Eliyahu ben Shlomo Zalman Kramer (1720-1797) was born in a small village in what is now Belarus. Known popularly as the Vilna Gaon – the Genius from Vilnius – it is said he committed the entire Torah to memory by age 5, and by age 11 the entire Talmud. It wasn’t long before he was one of European Jewry’s greatest legal authorities. A prolific writer, he penned commentaries on the Tanakh, Talmud, Mishnah and many other works (a large number of them Kabbalistic). Dedicating every moment of his life to Torah learning, he generally studied secular subjects only while in the bathroom (where study of Torah is forbidden). It was there that he became an expert in astronomy and Euclidean geometry, later instructing his disciples to write a mathematical treatise called Ayin Meshulash. The Vilna Gaon led a simple, saintly, ascetic lifestyle, sleeping just 2 hours a day, usually in 4 half-hour segments. For much of his life he was a travelling nomad, though his aim was always to settle in Israel. Himself unable to accomplish this goal, at least three groups of his students and their families did succeed in making Aliyah, bringing over 500 people to Tzfat and Jerusalem long before the Zionist movement. The Vilna Gaon passed away on Tishrei 19, the 5th day of Sukkot.
Psalm of the Day on the day of Gilad Schalit’s release from captivity. Incredibly, the psalm explicitly mentions Gilad’s name, as well as freedom from captivity, the holiday of Sukkot, and Tuesday. Schalit was freed on Tuesday, during the holiday of Sukkot!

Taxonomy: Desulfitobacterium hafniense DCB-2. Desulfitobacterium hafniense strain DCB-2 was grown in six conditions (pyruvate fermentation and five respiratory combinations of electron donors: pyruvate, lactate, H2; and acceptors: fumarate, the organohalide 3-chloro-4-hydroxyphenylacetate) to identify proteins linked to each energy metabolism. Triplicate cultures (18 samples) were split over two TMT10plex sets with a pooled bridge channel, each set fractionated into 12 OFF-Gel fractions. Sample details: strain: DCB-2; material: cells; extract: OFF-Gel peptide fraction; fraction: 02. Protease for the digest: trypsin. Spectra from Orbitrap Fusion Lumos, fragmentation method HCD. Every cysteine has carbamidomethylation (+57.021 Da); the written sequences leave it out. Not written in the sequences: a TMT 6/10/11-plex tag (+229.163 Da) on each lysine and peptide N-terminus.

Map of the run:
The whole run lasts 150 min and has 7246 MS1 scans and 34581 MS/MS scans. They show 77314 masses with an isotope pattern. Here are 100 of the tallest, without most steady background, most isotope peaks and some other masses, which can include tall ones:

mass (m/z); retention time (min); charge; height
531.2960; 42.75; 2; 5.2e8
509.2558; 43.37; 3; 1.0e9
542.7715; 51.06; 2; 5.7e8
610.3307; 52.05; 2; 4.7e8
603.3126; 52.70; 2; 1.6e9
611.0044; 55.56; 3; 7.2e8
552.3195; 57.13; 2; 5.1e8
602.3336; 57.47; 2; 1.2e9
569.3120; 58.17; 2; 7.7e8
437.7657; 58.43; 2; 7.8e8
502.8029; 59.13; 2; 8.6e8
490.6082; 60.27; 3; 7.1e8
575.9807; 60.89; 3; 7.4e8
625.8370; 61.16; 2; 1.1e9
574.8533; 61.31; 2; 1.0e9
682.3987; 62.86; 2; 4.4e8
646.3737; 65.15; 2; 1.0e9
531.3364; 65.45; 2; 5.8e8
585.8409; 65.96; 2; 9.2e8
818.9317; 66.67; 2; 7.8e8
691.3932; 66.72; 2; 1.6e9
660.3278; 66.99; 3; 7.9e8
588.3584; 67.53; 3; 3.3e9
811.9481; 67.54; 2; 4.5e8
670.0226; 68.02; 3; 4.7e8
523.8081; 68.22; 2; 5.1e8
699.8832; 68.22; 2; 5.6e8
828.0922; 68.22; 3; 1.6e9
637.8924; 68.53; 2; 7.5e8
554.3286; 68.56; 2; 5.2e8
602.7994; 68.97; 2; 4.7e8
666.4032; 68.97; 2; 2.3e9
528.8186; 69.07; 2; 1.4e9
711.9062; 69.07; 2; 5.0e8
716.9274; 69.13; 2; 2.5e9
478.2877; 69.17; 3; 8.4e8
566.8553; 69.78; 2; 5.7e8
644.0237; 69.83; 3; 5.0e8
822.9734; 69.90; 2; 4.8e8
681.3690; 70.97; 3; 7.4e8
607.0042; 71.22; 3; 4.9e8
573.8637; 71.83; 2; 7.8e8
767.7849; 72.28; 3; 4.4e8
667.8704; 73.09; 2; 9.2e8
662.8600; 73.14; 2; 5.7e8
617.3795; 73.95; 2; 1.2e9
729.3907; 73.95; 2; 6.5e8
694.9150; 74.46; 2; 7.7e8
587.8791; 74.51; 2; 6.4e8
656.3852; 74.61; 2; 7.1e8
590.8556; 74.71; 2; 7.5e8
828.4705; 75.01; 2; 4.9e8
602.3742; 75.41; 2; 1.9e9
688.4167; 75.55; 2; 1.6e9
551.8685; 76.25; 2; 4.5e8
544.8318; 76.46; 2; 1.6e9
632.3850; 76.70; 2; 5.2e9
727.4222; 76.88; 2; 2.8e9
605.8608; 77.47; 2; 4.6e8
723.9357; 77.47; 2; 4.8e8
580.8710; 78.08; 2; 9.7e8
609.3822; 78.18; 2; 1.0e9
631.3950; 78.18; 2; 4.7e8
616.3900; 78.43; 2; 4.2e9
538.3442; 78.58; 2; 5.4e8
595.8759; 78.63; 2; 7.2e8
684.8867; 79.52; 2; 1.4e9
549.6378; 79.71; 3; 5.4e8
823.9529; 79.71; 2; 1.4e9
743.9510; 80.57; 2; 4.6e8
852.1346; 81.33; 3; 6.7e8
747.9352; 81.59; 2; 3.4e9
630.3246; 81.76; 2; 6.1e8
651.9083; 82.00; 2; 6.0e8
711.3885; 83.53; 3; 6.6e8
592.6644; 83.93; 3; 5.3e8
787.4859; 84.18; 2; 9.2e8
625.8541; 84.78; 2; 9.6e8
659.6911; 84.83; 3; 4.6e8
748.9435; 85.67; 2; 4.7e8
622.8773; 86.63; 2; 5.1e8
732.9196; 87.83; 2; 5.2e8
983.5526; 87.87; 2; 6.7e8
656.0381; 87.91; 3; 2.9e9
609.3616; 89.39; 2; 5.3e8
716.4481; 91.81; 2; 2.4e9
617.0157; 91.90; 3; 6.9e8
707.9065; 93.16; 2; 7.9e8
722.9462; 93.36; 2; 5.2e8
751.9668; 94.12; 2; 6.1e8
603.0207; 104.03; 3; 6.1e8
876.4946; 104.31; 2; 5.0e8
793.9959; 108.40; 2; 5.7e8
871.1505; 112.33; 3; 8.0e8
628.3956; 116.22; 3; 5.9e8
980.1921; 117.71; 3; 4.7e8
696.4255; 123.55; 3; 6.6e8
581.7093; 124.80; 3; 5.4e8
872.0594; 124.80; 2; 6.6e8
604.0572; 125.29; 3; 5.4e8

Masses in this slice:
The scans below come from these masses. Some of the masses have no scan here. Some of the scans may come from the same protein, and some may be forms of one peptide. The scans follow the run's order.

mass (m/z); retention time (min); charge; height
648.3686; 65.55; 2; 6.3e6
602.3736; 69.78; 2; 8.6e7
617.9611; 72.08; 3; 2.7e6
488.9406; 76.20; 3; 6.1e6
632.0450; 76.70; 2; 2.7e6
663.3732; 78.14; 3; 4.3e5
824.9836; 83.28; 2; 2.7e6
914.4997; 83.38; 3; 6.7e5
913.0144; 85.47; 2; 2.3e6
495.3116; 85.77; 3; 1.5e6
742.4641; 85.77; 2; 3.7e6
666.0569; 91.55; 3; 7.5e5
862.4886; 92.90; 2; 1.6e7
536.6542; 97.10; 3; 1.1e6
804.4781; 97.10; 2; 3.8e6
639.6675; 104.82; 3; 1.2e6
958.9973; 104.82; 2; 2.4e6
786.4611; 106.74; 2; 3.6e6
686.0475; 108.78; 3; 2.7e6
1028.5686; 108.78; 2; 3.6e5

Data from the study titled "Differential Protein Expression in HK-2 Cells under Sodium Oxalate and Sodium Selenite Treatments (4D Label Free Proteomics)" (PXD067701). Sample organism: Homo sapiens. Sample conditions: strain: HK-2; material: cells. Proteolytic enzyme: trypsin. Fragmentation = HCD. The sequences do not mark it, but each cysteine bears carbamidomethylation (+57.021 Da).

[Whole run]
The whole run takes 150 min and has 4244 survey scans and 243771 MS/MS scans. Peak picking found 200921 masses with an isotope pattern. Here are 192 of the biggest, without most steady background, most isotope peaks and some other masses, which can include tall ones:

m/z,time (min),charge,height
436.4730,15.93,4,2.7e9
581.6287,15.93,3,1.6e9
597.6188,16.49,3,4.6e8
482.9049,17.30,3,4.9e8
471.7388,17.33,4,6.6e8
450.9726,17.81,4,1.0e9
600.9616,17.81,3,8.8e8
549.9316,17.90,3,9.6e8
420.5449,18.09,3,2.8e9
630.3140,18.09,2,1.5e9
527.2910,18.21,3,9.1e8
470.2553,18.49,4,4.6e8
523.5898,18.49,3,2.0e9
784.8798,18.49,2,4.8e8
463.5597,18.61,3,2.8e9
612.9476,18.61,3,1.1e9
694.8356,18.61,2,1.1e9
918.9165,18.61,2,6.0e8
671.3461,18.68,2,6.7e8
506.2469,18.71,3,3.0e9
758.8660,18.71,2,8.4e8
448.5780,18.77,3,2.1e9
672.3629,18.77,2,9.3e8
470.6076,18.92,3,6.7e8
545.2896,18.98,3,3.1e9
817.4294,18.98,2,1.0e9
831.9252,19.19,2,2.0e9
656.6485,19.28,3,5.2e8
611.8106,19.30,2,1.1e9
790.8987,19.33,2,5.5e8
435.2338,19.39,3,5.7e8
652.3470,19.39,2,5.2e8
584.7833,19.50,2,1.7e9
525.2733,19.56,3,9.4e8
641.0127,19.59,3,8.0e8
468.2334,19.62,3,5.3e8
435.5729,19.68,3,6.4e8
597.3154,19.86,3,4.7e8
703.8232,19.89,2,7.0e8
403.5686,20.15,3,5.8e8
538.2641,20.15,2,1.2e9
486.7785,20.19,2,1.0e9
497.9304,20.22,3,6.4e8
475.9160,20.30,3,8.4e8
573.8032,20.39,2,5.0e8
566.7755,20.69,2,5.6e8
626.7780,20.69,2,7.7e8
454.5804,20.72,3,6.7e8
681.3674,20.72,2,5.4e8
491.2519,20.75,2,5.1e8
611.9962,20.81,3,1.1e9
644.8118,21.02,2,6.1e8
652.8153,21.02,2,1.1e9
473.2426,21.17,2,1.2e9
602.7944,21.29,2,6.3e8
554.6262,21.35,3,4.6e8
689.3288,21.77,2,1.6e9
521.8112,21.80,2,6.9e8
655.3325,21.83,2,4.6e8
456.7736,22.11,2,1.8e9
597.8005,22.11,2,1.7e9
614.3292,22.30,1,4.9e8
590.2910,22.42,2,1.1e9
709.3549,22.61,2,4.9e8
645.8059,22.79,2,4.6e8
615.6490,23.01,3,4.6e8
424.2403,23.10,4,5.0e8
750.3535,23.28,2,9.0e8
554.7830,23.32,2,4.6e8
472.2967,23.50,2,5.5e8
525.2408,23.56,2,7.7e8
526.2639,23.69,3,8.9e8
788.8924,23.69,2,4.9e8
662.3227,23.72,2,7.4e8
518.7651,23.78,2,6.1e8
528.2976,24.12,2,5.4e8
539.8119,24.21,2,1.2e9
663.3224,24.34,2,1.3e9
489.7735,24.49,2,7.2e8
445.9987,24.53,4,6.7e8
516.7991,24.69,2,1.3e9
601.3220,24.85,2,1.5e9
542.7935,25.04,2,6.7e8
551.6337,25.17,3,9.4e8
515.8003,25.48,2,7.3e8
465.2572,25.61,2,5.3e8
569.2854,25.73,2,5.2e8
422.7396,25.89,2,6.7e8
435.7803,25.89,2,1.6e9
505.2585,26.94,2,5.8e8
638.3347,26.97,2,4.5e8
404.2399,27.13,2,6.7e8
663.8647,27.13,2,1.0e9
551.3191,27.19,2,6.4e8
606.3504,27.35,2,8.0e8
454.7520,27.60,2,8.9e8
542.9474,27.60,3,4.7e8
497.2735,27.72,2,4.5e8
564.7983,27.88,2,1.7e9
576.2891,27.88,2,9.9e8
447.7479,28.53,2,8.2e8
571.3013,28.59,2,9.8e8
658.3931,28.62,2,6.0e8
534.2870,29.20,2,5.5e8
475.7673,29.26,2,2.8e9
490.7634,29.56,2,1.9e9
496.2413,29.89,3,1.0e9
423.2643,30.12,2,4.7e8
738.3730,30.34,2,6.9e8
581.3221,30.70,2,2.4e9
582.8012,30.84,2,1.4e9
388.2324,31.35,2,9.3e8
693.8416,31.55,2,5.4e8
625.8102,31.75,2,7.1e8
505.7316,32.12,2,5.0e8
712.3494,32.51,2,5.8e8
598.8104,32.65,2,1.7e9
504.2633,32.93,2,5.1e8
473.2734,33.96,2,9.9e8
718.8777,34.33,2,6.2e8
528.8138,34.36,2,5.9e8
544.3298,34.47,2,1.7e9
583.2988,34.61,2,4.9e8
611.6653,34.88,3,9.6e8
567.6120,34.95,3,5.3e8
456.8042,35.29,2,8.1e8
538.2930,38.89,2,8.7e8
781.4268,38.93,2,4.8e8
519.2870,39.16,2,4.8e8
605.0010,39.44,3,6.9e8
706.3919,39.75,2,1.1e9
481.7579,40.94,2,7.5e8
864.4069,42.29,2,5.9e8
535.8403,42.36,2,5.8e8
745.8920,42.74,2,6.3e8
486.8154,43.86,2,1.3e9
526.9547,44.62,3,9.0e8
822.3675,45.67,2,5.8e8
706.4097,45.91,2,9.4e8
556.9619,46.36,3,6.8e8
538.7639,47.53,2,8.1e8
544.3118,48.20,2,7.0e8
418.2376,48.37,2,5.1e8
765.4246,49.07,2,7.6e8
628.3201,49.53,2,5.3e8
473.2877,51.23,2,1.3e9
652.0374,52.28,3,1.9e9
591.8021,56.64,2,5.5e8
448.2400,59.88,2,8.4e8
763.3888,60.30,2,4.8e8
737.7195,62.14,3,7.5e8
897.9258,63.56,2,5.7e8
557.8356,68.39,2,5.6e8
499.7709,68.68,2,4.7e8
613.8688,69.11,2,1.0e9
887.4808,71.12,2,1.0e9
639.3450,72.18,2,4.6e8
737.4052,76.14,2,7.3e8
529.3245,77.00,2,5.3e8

Words of the Week
“On Simchat Torah the Torah scrolls wish to dance, so we become their feet.” – Chassidic saying
Beruria (c. 170 CE) Despite the fact that her parents were executed by the Romans for the crime of teaching Torah, Beruria went on to become a famous Jewish sage herself, exceeding the greatness of many rabbis of her time (and all-time). She is said to have learned 300 chapters of Jewish law in a single day (a bad day, no less) and settled quite a few rabbinic disputes. Married to the miracle worker Rabbi Meir, they were forced to flee Israel from the Romans and lost two of their sons in a plague. A well-known story narrates the couples’ heroic rescue of Beruria’s kidnapped sister from a brothel. In a nod to the modern-day adage that women are always right, the Talmud ends a debate between the sages by stating simply: “Beruria has spoken correctly.”
Words of the Week
“Seek G-d when He may be found, call upon Him when He is near” (Isaiah 55:6) These are the ten days between Rosh Hashanah and Yom Kippur. – Talmud, Rosh HaShana 18a